Cultural symbols

Kelechi Nwaneri: Using cultural symbols to tell stories | The Guardian Nigeria News

Through Njideka Agbo

January 16, 2022 | 6:30 a.m.

Each artwork that Kelechi Nwaneri exhibits has a unique characteristic – the use of uli, nsibidi, two ancient forms of communication to tell stories. His interest in reviving culture has earned him the attention of international art lovers, including a spot at Ted Lasso. Guardian Life talks to him about his…

Each artwork that Kelechi Nwaneri exhibits has a unique characteristic – the use of uli, nsibidi, two ancient forms of communication to tell stories.

His interest in reviving culture has earned him the attention of international art lovers, including a spot at Ted Lasso. Guardian Life talks to him about his career change, Ted Lasso and NFTs.

You studied agricultural extension and are now an artist. Tell us about your interest in the arts.

I became completely interested in the Arts during my 3rd year at university after deciding to be an artist. A lot of things drove this decision, but mostly because I knew I had the basic talent to draw. I was first attracted by the hyperrealism in pencil. Over time, I started to find all the art forms interesting.

One thing that particularly strikes art lovers is your use of Igbo iconography. Can you shed more light on this?

The intention has always been to find a way to always leave my identity in my work, an African, Nigerian and Igbo feel. Using symbols like Uli and Nsibidi and several cultural ideas in my work helps me achieve this.

Looking back, did you see yourself doing this full time? Would you say that your degree influenced some of your work?

It wasn’t until third grade that I never thought about being a full-time or full-time artist. I wanted to be a pilot when I was little, then a doctor when I was in high school, but I ended up reading agriculture and now I’m an artist. I think my immediate environment still influences my work more than anything else.

In what ways do you think your work has created an impact on society?

Having my work featured in a TV series like “Ted Lasso” (Season 2, Episode 11) has gotten people interested in my work on Igbo brands and culture, especially with projects like “Myths” already completed. As you may also have noticed, this Igbo iconography cannot be easily missed when viewing my works.

What is your most important job and what motivates it?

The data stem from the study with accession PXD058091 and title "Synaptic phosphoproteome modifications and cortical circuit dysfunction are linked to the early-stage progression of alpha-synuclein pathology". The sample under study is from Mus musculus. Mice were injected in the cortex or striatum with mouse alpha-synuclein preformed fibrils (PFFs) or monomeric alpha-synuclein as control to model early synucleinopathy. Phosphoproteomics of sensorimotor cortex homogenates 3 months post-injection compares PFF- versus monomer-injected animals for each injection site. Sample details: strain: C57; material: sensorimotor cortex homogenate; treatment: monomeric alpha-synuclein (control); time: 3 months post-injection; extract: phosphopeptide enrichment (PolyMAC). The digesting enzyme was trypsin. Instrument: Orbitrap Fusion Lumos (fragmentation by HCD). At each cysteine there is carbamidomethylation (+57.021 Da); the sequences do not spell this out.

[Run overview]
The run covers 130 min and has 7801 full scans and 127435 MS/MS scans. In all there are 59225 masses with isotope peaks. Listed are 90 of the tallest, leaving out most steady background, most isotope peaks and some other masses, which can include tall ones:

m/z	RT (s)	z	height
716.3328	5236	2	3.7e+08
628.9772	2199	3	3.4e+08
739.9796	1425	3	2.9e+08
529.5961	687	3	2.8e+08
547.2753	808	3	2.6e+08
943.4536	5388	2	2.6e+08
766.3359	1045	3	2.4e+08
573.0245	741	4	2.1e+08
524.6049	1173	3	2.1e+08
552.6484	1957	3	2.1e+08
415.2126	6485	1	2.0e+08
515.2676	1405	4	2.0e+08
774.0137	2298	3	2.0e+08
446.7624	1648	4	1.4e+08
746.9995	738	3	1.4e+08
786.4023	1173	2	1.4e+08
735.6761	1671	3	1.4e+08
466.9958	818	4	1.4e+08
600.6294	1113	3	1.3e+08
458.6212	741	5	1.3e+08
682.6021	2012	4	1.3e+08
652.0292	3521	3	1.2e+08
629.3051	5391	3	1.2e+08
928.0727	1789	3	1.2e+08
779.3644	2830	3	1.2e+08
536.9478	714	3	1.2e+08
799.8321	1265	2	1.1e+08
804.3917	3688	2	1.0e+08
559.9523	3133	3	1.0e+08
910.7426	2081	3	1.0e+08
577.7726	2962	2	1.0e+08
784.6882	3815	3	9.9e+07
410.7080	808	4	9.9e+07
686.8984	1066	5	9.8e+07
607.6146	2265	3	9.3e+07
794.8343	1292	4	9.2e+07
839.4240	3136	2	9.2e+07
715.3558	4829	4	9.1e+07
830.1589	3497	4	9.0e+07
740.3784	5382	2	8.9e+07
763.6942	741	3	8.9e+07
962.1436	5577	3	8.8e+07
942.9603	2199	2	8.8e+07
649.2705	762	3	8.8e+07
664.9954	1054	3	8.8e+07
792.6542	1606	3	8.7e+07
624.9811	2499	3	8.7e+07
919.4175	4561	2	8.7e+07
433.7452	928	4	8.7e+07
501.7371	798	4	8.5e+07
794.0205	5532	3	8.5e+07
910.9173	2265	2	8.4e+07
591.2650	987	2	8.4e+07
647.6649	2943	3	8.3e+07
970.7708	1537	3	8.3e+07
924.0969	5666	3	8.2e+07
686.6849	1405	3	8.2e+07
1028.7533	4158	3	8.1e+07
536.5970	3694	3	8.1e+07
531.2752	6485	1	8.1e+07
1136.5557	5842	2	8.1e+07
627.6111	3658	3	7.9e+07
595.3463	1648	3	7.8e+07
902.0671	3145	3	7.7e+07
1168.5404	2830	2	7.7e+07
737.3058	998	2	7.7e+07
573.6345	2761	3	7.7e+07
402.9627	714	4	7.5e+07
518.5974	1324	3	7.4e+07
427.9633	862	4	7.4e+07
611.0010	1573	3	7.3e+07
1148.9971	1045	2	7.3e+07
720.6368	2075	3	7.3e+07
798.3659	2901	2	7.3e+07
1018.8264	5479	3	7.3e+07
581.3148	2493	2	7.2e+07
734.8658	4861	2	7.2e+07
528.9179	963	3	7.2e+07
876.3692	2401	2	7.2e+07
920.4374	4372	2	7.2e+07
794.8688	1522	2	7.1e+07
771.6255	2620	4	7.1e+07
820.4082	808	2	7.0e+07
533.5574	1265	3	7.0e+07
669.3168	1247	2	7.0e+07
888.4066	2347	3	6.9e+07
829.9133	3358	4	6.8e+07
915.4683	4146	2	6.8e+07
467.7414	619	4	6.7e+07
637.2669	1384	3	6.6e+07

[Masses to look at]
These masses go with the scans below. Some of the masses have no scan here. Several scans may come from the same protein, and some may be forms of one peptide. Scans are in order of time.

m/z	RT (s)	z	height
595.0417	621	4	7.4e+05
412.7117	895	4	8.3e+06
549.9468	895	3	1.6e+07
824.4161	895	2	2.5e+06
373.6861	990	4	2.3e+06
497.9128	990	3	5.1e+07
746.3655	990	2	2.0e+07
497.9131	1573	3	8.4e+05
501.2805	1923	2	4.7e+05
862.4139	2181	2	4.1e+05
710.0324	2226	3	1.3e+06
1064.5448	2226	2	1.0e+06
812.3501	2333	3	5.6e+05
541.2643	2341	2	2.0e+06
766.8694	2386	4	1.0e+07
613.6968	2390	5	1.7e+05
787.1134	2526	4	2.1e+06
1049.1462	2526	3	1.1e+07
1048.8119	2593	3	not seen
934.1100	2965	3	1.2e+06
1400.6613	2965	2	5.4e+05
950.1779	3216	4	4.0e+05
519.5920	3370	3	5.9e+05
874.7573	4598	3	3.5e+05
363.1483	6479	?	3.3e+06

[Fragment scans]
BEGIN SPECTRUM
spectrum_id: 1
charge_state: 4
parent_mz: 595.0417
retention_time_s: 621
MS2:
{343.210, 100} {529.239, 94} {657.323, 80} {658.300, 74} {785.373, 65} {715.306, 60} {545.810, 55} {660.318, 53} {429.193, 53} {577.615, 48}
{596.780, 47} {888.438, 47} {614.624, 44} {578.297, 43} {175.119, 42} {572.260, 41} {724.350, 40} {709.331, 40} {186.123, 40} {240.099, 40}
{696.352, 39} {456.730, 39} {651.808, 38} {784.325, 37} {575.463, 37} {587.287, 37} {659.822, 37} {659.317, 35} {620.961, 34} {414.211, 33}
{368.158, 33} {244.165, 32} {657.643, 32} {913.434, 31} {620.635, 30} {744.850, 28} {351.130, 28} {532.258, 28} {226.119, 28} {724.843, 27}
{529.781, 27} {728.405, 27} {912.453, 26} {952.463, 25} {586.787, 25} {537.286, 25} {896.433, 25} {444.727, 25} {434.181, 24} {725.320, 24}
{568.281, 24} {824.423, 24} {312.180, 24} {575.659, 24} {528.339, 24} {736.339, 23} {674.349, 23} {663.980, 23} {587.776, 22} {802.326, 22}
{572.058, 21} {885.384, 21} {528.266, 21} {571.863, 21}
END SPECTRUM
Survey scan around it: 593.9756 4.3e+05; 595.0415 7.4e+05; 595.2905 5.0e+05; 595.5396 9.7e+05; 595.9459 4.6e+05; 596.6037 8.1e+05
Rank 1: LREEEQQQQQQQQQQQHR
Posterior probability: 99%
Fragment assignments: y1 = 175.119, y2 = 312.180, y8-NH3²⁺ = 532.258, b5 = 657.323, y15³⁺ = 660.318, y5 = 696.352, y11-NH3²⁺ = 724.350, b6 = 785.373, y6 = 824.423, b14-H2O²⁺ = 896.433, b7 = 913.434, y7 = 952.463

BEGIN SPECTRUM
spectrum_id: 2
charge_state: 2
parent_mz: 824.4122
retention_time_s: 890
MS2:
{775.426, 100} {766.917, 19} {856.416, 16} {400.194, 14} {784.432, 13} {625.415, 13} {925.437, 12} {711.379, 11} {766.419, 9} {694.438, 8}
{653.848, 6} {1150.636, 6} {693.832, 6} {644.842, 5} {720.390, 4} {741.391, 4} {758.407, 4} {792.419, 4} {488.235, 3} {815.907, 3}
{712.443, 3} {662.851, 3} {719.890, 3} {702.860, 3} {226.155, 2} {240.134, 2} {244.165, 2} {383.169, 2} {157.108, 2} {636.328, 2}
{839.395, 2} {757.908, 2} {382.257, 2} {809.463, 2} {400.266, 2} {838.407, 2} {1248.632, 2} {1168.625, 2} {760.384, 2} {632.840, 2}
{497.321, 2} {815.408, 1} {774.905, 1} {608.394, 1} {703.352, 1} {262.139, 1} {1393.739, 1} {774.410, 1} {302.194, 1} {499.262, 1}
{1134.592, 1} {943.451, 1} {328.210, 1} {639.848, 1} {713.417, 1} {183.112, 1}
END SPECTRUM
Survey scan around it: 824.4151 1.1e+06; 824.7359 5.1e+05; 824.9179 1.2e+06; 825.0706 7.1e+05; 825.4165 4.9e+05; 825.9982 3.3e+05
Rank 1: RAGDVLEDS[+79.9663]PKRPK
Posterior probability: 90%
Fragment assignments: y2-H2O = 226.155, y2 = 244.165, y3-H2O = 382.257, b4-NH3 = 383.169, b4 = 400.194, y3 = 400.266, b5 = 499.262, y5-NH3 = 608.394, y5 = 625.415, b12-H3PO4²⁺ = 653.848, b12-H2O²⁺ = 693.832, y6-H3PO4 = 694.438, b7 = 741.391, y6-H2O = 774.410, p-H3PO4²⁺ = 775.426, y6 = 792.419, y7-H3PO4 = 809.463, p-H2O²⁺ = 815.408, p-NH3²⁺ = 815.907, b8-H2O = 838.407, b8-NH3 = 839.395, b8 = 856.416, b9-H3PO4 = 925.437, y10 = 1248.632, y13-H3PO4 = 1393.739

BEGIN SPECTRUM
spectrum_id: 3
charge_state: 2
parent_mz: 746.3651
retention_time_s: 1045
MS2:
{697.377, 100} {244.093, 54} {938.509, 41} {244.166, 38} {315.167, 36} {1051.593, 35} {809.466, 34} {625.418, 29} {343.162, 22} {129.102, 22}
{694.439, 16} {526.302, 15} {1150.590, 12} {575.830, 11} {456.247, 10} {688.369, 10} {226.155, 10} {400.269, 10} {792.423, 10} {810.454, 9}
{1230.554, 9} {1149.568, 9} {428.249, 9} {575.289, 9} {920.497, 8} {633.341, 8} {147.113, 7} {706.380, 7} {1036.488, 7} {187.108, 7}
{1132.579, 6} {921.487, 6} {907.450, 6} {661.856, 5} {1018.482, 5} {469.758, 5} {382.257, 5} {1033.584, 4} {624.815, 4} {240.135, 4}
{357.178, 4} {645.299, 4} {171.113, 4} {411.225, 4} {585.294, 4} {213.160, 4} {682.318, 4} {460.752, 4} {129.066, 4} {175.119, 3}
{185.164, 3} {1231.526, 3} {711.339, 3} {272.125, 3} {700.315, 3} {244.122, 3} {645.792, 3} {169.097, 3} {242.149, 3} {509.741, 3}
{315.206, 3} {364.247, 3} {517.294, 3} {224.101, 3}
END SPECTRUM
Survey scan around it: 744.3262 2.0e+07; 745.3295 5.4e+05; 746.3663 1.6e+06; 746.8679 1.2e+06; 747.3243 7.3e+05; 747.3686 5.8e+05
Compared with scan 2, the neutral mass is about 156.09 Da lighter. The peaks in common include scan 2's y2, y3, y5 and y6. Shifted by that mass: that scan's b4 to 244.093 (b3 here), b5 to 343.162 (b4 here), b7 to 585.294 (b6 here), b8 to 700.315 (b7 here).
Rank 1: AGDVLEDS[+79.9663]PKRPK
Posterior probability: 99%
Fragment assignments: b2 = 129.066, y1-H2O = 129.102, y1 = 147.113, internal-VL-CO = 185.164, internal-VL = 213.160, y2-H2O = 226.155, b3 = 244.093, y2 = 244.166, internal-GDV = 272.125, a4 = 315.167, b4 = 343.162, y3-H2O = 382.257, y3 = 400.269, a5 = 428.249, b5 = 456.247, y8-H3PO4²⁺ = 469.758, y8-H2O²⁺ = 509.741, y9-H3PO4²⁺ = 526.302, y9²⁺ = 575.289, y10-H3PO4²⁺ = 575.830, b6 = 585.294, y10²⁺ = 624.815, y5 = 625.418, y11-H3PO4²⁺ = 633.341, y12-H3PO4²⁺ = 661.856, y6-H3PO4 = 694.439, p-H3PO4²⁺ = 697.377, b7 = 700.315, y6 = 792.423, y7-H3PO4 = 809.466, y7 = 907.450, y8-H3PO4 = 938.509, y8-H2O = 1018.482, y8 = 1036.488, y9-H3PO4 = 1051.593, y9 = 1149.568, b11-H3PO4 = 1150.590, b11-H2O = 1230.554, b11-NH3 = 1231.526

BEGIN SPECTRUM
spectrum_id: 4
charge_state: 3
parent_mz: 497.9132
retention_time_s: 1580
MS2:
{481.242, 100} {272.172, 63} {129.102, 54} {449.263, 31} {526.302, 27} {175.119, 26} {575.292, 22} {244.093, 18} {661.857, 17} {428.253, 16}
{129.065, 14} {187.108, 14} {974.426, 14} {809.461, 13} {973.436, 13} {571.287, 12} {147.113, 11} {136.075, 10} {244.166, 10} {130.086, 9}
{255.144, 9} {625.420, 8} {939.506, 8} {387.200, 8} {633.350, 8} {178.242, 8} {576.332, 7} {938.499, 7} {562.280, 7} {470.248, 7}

For me, “Carry you home” (2019) is my most important work. Not just because of how it was used in “Ted Lasso,” but because of what it means to me. This point in this painting was the sad ending and the beginning of better times for me.

What work inspires you the most?

I get inspiration from different artists at different times. Picasso, Van Gogh, Kerry James Marshall, Dali, Uche Okeke, Yinka Shonibare, and the list goes on and on.

With the maturity and appreciation of the arts, what is the future of Africa’s preservation of stolen and ancient Nigerian arts?

As I have rightly said, I believe the art of the continent is receiving the most attention at the moment and this has seen the rise of several institutions across the continent that aim to develop and preserve the arts. Places like Zeitz Mocaa, South Africa, Black Rock, Senegal, Yemisi Shyllon Museum in Lagos all serve this purpose and with this projected growth, I am sure more institutions and individuals who share this same purpose will emerge. I am convinced that all art objects that were stolen during the colonial era will be returned in due course.

What is the future of the creative (art) industry, NFTs?

Personally, I don’t think NFT is the future of the creative art industry. Although they’re so important now and they’re here to stay, I don’t think they’re here to replace anything or be the future of anything. To my knowledge, it’s just about using digital art that’s put into a system that allows you to derive and grow revenue from it and that’s a thing in and of itself. I like the idea of ​​being able to animate and digitize my work; it gives me new approaches to tell my stories. It’s the idea of ​​NFTs that I like the most.